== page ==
Sunday, August 28, 2011

"Sense and Sensibility": ☼ ☼ ☼ baub

Jane Austen's first published novel, "Sense and Sensibility" was brought out in 1811, only five years before the author's death. Her career was short but her influence has been great, as her novels "Pride and Prejudice" (1813), "Mansfield Park" (1814) and "Emma" (1815) have cemented her reputation, not only as one of the first great female novelists, but as a chronicler of the tribulations of the young heroine in upper class Georgian England.

Austen's novels are complicated, so Roger Parsley and Andy Graham's adaptation of "Sense and Sensibility", which is having its American Premiere at the Mountain View Center for the Performing Arts, has been greatly simplified. If you love Jane Austen, if you have always had a soft spot in your heart for free-spirited Marianne and her strong sister Elinor, you will feel at home here.

Also excellent are Stacy Ross (who was so good recently in SF Playhouse's "Coraline") as Aunt Jennings, whose primary interest is digging up and distributing gossip; and Mark Anderson Phillips as Colonel Brandon, the older patrician who feels he has no chance with Marianne. Rounding out the cast are Thomas Gorrebeeck as Elinor's suitor Edward (Mr. Good) and Michael Scott McLean as Willoughby (Mr. Bad).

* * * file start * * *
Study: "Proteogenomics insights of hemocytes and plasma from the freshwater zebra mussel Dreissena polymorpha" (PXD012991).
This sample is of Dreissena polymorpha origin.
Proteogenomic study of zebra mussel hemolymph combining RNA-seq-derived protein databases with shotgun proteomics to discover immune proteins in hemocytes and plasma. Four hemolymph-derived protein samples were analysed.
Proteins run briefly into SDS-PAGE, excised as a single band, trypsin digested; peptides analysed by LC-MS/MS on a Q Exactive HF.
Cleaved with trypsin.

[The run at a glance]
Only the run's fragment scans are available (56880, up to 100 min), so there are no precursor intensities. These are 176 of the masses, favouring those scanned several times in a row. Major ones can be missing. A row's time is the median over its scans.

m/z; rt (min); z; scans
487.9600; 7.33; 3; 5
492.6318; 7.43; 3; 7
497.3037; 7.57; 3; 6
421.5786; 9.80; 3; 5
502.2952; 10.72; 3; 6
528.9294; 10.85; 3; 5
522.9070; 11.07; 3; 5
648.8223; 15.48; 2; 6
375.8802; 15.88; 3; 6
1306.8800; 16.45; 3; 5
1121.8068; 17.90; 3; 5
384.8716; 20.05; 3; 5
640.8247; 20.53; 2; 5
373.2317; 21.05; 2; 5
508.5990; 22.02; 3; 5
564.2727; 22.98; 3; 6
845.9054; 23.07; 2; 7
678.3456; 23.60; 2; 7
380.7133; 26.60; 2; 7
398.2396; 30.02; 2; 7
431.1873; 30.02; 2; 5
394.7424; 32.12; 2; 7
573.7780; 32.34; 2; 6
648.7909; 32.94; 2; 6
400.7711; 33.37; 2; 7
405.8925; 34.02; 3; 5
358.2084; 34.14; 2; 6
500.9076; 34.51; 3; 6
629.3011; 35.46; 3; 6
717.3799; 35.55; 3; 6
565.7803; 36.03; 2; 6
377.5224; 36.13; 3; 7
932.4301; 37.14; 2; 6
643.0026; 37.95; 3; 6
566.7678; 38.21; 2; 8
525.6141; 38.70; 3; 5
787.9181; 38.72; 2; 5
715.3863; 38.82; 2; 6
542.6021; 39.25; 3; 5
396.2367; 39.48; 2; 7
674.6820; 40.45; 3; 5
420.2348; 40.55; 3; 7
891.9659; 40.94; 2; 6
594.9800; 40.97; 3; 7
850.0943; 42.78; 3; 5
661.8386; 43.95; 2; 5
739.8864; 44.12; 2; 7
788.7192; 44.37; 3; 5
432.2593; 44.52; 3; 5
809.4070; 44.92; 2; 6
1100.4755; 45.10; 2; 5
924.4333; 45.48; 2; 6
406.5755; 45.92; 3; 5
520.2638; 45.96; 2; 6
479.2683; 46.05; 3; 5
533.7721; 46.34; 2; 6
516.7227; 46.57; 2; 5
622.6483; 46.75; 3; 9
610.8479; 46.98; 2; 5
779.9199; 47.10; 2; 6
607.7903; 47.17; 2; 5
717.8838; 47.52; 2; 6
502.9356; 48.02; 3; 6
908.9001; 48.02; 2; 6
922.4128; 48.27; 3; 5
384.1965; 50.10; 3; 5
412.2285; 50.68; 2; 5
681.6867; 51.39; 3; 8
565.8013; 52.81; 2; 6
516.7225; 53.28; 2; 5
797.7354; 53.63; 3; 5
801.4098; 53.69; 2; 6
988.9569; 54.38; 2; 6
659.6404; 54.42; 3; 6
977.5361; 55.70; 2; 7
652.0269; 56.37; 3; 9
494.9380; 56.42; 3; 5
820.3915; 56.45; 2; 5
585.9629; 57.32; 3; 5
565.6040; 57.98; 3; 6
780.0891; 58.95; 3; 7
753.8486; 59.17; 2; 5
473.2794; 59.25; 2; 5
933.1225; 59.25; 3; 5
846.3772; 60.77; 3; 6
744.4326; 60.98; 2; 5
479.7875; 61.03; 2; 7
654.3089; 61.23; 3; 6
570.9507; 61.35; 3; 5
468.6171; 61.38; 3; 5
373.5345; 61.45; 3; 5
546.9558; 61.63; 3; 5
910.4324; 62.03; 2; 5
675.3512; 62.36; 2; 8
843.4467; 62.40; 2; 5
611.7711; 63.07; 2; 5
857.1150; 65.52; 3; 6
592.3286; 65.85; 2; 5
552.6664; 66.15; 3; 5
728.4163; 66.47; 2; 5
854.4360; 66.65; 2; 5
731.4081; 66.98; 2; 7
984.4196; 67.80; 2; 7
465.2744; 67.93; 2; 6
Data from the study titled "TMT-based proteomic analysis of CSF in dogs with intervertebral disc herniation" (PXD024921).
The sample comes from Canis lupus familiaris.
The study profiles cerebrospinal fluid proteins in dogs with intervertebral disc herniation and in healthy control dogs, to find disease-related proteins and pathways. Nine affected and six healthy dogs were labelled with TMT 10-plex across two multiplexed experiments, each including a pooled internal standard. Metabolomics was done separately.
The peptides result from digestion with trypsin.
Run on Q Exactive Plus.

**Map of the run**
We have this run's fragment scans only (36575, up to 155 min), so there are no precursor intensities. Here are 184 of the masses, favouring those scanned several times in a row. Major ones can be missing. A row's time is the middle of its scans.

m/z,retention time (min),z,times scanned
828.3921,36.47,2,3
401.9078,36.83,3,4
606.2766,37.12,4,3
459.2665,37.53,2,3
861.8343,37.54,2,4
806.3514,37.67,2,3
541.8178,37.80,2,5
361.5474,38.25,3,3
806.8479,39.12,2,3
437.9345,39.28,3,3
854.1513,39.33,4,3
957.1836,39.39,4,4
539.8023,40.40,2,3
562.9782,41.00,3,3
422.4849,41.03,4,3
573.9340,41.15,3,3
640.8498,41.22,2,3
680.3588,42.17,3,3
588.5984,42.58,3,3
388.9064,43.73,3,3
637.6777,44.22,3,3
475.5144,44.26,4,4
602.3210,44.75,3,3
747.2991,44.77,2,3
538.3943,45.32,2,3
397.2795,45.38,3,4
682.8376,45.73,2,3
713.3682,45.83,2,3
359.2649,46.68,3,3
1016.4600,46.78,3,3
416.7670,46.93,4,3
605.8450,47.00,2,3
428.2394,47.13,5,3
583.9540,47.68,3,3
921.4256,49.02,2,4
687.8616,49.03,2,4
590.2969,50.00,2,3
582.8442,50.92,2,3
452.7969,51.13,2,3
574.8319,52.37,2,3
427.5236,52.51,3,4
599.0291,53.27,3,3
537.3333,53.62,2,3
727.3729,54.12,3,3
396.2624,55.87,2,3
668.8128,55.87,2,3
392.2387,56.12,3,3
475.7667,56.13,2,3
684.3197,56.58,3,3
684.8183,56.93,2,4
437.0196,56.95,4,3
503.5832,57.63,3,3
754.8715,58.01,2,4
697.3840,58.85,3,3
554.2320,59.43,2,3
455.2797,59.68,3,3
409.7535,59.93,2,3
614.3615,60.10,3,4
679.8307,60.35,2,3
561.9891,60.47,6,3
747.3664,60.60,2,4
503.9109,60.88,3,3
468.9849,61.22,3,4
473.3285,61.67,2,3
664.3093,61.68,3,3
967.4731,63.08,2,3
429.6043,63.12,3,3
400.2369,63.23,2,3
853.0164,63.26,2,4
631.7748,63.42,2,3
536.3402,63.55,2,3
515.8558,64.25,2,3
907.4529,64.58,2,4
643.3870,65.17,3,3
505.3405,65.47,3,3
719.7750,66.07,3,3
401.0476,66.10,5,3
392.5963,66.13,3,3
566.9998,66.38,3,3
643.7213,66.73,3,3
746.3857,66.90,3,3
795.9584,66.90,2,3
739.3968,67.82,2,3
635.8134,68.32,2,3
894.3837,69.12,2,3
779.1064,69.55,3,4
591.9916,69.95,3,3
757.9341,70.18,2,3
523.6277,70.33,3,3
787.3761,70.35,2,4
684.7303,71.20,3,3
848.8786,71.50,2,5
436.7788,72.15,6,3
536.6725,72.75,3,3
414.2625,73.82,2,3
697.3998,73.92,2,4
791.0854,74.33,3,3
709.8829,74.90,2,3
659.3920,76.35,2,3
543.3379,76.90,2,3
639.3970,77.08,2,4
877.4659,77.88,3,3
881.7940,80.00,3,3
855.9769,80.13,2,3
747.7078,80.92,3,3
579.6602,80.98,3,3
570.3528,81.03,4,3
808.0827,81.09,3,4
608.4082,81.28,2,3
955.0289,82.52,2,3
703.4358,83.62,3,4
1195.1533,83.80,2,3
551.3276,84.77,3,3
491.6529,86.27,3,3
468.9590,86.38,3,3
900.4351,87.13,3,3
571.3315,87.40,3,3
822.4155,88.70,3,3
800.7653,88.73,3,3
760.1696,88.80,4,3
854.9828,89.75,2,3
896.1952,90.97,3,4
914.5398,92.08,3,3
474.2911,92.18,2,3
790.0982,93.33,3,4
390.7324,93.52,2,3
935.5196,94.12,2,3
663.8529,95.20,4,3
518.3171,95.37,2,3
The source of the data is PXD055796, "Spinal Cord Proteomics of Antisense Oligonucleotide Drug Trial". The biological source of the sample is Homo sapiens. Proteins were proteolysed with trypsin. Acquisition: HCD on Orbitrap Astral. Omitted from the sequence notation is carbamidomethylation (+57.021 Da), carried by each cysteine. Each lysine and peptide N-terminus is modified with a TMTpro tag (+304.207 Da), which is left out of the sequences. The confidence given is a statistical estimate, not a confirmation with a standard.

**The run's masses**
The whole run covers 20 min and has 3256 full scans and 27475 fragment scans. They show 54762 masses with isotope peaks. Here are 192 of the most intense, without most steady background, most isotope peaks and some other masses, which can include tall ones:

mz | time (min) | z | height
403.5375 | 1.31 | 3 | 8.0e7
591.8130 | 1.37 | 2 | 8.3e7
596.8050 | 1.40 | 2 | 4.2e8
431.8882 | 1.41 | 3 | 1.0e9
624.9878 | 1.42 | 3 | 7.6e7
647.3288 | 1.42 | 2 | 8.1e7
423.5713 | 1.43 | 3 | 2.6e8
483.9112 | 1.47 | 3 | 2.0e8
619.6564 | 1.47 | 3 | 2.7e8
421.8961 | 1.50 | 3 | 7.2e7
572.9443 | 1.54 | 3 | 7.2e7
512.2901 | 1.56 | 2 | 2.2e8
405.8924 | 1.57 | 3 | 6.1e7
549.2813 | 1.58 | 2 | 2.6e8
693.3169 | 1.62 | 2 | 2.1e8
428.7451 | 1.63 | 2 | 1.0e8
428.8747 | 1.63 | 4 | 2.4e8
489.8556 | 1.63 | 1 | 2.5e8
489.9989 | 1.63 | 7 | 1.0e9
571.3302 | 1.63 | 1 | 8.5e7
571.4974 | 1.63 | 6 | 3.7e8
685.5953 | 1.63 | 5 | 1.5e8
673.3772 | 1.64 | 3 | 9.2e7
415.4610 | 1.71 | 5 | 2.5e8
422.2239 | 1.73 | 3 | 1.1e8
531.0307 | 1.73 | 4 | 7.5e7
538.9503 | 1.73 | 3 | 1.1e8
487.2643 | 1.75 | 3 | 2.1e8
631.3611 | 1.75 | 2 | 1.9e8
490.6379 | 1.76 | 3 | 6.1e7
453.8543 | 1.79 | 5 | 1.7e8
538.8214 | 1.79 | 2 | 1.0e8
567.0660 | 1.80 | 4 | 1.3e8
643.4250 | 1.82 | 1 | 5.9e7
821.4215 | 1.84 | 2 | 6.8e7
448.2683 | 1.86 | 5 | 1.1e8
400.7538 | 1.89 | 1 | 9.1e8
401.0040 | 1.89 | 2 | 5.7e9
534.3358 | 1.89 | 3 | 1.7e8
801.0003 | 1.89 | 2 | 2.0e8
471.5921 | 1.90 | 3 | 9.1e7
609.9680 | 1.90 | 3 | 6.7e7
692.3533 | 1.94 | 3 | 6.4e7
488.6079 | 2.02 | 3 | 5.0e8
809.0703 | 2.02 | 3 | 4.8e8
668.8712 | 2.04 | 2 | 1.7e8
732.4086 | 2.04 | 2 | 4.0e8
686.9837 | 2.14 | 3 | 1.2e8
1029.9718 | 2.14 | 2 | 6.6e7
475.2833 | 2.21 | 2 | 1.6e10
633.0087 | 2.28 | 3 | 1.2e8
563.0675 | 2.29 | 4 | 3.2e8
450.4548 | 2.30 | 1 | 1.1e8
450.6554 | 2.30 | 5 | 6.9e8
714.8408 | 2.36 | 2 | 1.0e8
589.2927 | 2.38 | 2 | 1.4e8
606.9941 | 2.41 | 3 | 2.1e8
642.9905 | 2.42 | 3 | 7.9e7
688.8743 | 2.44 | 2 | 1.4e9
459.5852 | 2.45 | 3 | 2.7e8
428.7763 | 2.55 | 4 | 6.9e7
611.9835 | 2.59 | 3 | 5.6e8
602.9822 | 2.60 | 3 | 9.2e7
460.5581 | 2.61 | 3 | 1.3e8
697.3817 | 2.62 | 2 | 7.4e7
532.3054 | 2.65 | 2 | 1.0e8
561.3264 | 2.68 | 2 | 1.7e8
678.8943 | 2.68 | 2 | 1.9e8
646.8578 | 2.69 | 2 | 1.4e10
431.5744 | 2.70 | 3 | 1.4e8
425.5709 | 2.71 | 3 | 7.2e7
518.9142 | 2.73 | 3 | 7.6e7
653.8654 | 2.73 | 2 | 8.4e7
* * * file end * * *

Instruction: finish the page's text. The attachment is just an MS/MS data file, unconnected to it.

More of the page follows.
In Jane Austen's day, the eldest brother inherited the family estate and all other children were left on their own. So for young women, the procuring of a husband of wealth was their only means of retaining the lives they had known as children. These men needed to be judged by the standards of the day. If we may compare the three men in the story to bears, we would say that Austen feels Willoughby has too much porridge, Edward too little and the Colonel's is just right.

Every costume designer must dream of working on a Jane Austen novel with so many elaborate period costumes. Fumiko Bielefeldt's gowns -- and the boots! -- are perfect.

But -- and this is something they will have to deal with -- the music! Director Robert Kelley and Sound Designer Cliff Caruthers have chosen to insert songs into the production that they imagine Jane Austen would have loved. This decision might not be a bad one if they didn't also decide that Marianne should sing most of them. So we have the poor distraught young lady, heart in hand as her suitor departs forever, repairing to the pianoforte to sing a jaunty little air. Again and again she turns to face the audience and croon a hey nonny nonny. The mood is shattered each time.

When the ensemble sings together, as on the opening number in Act Two, everything works. But the heroine should not be the chanteuse -- at least, not this heroine. It bogs things down, especially in Act Two which plays long.

RATINGS: ☼ ☼ ☼ baub
The San Francisco Theater Blog Awards Division awards "Sense and Sensibility" Three Stars with a bauble of despair. The actors, staging and costuming earn one star each. But the bauble -- that decision to add warbling songs into the mix -- at this point is a fatal one.

"Sense and Sensibility"
Mountain View Center for the Performing Arts